On Sacrificing Pride for Truth

John 1:46-51

Once Philip tells Nathanael that they have found the sought after Messiah, Nathanael’s response here at first seems slightly cynical. Philip had told him that “we have found the Messiah, it is Jesus of Nazareth,” to which Nathanael responds, “can anything good come from Nazareth?” We must remember, however, that the Scriptures the Prophets themselves, had declared that the Coming One would be of Bethelehem. Thus, for Nathanael to question this claim shows not cynicism, but rather caution. “And you, O Bethlehem…though you are the fewest in number in Judah…yet out of you shall come forth the One to rule over Israel.” (Micah 5:1 LXX). Thus for Nathanael to hear this statement of Philip, which seemed to so strongly contradict the Prophets, would truly have been confounding.

And yet, notice, that even with this questioning, he never insults, argues, claims heresy, disqualifies; nothing that would in anyway discourage Philip or insult his faith. Rather, he goes to meet Christ for himself. Truly seeking the Messiah rather than clinging to what he thought he knew, he acquiesces to Philip’s request that he go to meet him. See, this is a message that is truly so relevant to us in this age, to learn this lesson from Nathanael. To approach with a truly open mind even those whose teachings seem to go against our preconceived ideologies. By all means, we should always be guarded and vigilant. Paul himself warns us, “do not quench the Holy Spirit. Do not despise prophecies. Test all things. Hold fast what is good. Abstain from what is evil.” (1 Thessalonians 5:19-22) and John strongly admonishes us “do not believe every spirit, but test the spirits, whether they are of God or not.” (1 John 4:1). However, so often, when we find any teaching which is contrary to our own opinions, we quickly dismiss those teachings. Rather than approaching them with an open mind and truly testing them, we resort to cliches like “this person is unqualified to teach.” In our generation, we base our faith in the teaching on the prestige of the teacher, rather than on the faith of the teacher. I love the Book of Amos, because it shows a man who had neither the education, nor even really the desire, to be a prophet, but whom God Himself called to warn the nations. In our generation, an entire school of teaching teaches that the miracles and signs have ceased, but when we test that teaching against Scripture, we find it to be false. May we, as a generation, instead of beginning with the opinions of man, begin with the foundation in the words of God and then approach any teaching with an open mind, carefully and diligently testing whatever teachings we encounter against it, as we see in this passage with Nathanael. Had Nathanael our mindset, he would have detected the one statement as being contrary to what he personally had believed, and thus would have dismissed immediately the claim of Jesus as the Messiah.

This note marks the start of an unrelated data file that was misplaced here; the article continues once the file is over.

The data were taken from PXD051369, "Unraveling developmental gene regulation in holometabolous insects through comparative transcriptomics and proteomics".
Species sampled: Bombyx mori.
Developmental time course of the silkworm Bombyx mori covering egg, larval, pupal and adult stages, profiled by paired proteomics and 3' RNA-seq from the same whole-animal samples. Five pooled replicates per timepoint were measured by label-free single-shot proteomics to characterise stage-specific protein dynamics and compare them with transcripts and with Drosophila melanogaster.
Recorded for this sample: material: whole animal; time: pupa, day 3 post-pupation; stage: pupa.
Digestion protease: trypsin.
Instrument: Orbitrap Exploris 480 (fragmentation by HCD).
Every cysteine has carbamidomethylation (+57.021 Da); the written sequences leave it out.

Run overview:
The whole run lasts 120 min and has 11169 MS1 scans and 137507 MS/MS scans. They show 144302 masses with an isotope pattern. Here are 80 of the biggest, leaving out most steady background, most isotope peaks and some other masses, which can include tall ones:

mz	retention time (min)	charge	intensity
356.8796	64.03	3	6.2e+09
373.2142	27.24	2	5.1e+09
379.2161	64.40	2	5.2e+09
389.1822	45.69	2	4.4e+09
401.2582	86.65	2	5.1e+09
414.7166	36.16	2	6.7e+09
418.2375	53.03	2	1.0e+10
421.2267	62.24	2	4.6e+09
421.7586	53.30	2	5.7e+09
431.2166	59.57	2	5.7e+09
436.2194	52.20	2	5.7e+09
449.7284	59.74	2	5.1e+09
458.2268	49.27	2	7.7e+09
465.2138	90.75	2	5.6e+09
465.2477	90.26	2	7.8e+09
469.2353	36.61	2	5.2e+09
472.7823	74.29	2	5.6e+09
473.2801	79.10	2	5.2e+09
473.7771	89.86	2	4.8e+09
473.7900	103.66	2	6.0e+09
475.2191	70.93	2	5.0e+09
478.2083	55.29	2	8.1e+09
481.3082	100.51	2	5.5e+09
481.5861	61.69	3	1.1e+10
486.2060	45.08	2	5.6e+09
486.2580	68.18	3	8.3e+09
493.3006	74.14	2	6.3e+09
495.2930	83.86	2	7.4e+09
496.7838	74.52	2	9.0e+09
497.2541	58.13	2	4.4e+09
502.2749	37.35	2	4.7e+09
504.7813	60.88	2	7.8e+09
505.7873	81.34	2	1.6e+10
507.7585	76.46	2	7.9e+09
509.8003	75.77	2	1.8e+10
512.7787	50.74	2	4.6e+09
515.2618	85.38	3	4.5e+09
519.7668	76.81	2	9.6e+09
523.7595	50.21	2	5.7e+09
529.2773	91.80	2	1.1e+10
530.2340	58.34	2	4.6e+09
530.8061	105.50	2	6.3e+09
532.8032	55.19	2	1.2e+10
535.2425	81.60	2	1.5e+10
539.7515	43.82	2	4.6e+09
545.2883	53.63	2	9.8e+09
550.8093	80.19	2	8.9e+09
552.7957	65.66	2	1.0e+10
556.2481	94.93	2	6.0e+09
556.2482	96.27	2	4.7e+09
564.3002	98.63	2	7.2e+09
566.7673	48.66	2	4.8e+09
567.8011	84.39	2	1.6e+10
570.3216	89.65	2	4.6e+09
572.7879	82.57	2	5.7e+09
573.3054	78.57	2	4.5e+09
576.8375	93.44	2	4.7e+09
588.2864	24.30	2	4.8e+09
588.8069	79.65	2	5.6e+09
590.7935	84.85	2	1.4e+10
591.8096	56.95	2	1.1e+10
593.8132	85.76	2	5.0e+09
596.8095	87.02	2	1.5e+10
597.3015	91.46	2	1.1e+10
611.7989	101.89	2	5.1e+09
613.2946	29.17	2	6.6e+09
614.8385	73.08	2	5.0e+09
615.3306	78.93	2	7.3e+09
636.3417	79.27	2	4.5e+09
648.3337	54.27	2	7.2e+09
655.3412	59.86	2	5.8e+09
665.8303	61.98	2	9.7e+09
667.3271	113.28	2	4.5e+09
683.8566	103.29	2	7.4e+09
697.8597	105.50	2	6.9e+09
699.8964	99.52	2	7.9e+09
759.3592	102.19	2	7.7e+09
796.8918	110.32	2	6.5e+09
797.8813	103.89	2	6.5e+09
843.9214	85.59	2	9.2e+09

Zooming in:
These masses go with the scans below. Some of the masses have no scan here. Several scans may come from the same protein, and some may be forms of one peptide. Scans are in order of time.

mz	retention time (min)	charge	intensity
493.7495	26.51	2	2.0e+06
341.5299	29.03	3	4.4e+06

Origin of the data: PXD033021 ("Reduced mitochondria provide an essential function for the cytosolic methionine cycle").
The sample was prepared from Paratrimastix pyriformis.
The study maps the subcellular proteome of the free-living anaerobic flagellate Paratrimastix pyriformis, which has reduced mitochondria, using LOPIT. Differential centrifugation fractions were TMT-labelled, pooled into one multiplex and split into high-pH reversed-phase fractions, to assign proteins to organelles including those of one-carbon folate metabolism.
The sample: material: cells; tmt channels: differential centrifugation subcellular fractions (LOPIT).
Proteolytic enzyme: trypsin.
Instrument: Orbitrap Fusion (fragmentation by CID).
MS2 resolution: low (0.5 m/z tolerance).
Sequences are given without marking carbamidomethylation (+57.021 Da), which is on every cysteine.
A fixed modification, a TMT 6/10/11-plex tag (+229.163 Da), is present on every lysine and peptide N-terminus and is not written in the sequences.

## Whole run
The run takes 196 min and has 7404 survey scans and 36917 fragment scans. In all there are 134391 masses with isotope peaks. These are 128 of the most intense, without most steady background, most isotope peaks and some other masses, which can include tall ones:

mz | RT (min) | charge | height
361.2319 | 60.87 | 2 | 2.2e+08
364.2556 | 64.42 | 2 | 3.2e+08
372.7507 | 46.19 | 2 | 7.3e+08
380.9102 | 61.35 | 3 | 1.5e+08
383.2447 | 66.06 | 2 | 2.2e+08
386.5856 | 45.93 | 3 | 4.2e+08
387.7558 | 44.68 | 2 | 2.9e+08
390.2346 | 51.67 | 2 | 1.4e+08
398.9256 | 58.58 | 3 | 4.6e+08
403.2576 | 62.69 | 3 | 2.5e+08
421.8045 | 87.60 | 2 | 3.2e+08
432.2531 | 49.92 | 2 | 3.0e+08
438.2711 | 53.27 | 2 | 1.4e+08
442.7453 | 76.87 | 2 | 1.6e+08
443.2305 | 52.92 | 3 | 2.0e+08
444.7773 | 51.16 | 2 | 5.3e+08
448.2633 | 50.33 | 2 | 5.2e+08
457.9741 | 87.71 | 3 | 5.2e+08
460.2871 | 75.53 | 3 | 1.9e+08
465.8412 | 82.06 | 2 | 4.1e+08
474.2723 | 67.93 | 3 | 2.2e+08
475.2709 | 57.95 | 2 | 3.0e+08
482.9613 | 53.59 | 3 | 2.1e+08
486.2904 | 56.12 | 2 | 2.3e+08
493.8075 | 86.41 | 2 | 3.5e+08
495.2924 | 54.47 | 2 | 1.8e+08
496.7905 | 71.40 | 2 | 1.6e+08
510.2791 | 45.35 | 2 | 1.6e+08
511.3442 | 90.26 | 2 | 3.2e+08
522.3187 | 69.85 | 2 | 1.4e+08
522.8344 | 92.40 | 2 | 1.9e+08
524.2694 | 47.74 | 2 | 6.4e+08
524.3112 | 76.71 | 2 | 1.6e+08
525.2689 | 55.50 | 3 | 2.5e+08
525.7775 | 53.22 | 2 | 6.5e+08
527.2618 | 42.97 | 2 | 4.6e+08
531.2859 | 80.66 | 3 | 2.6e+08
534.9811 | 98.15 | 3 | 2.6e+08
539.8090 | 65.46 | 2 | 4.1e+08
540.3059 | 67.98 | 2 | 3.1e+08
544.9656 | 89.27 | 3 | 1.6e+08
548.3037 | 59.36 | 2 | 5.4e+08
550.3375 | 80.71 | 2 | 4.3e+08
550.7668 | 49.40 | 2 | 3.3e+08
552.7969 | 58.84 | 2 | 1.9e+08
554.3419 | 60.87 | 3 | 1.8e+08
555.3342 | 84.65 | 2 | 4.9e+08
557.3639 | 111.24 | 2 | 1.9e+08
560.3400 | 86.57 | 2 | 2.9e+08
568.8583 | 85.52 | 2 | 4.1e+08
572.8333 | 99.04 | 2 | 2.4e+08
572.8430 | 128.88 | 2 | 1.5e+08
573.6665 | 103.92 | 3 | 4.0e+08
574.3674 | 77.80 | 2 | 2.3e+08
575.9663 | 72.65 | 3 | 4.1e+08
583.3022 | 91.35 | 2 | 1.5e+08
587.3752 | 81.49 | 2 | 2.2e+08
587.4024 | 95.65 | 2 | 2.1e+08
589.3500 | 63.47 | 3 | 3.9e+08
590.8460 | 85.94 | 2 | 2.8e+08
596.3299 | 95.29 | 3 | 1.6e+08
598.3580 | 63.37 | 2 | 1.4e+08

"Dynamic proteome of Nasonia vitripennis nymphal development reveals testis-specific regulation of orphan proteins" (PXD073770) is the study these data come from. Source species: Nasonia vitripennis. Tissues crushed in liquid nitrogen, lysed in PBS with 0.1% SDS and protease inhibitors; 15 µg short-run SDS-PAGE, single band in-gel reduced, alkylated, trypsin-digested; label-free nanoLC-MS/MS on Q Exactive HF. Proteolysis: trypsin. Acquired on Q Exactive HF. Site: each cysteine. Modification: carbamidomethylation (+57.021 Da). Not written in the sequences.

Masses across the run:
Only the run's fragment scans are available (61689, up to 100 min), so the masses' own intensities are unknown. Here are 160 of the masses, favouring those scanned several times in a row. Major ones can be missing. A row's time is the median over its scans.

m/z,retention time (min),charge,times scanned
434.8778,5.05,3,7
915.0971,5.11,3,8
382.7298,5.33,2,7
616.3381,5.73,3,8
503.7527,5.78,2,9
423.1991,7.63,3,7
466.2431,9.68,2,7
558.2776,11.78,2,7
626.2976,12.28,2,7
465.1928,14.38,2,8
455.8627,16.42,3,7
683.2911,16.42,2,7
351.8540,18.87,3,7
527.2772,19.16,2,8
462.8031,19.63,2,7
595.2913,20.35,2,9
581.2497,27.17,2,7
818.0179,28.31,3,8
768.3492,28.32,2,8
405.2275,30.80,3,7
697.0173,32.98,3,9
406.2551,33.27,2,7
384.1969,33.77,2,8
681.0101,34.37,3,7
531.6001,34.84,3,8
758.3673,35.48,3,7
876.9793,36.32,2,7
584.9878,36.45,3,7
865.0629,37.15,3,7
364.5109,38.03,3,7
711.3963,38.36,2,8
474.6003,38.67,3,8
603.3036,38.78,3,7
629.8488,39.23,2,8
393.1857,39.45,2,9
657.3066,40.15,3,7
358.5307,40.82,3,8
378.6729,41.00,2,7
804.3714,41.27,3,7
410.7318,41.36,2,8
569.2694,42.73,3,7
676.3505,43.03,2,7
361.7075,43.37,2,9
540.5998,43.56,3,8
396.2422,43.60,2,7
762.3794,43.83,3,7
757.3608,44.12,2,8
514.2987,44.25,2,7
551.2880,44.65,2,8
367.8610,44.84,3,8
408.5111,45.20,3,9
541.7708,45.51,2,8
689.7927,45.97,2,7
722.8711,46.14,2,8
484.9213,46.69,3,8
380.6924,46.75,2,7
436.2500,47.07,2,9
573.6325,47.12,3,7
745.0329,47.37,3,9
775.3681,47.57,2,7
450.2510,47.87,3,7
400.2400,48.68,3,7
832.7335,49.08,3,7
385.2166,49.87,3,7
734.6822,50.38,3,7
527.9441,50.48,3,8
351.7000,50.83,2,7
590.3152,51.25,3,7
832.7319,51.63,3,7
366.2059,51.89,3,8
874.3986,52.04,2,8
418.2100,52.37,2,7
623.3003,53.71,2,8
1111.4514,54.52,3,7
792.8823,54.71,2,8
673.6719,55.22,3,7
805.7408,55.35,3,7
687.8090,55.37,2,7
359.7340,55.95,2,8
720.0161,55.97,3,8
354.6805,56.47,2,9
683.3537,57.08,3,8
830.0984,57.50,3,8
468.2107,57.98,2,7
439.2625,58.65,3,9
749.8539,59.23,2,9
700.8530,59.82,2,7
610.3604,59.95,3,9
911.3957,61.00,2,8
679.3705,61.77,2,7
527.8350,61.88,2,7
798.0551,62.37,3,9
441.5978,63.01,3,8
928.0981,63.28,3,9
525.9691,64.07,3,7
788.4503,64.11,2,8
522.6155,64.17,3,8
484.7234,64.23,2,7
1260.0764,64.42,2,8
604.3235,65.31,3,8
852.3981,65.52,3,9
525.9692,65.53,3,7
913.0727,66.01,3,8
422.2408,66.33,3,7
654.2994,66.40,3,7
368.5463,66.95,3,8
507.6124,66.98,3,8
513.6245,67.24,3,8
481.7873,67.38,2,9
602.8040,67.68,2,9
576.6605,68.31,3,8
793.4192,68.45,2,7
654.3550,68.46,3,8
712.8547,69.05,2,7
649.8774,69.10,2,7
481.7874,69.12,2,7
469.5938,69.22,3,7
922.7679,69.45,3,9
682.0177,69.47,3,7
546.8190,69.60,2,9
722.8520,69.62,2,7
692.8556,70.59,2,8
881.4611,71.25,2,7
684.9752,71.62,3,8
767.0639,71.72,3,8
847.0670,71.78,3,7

And note Jesus’ response to this caution, and yet desire to truly meet the Lord. Jesus states as Nathanael approaches, “a man in whom is no deceit.” Jesus, in stating this, declares Nathanael to be a good hearted man, a man who seeks only the truth, even if it contradicts his own opinion. A man who was willing to sacrifice his pride for the sake of the truth. How many of us, convinced that someone is wrong, would still view the issue with an open mind, non-confrontationally? In his place, would you or I have gone to meet Jesus for the sake of discovering the truth, or for the sake of proving ourselves right? It is important to note that Jesus praises Nathanael for his caution, and yet, even moreso praises him for his desire to know the truth. He recognizes that his motives were pure, even if his understanding was wrong.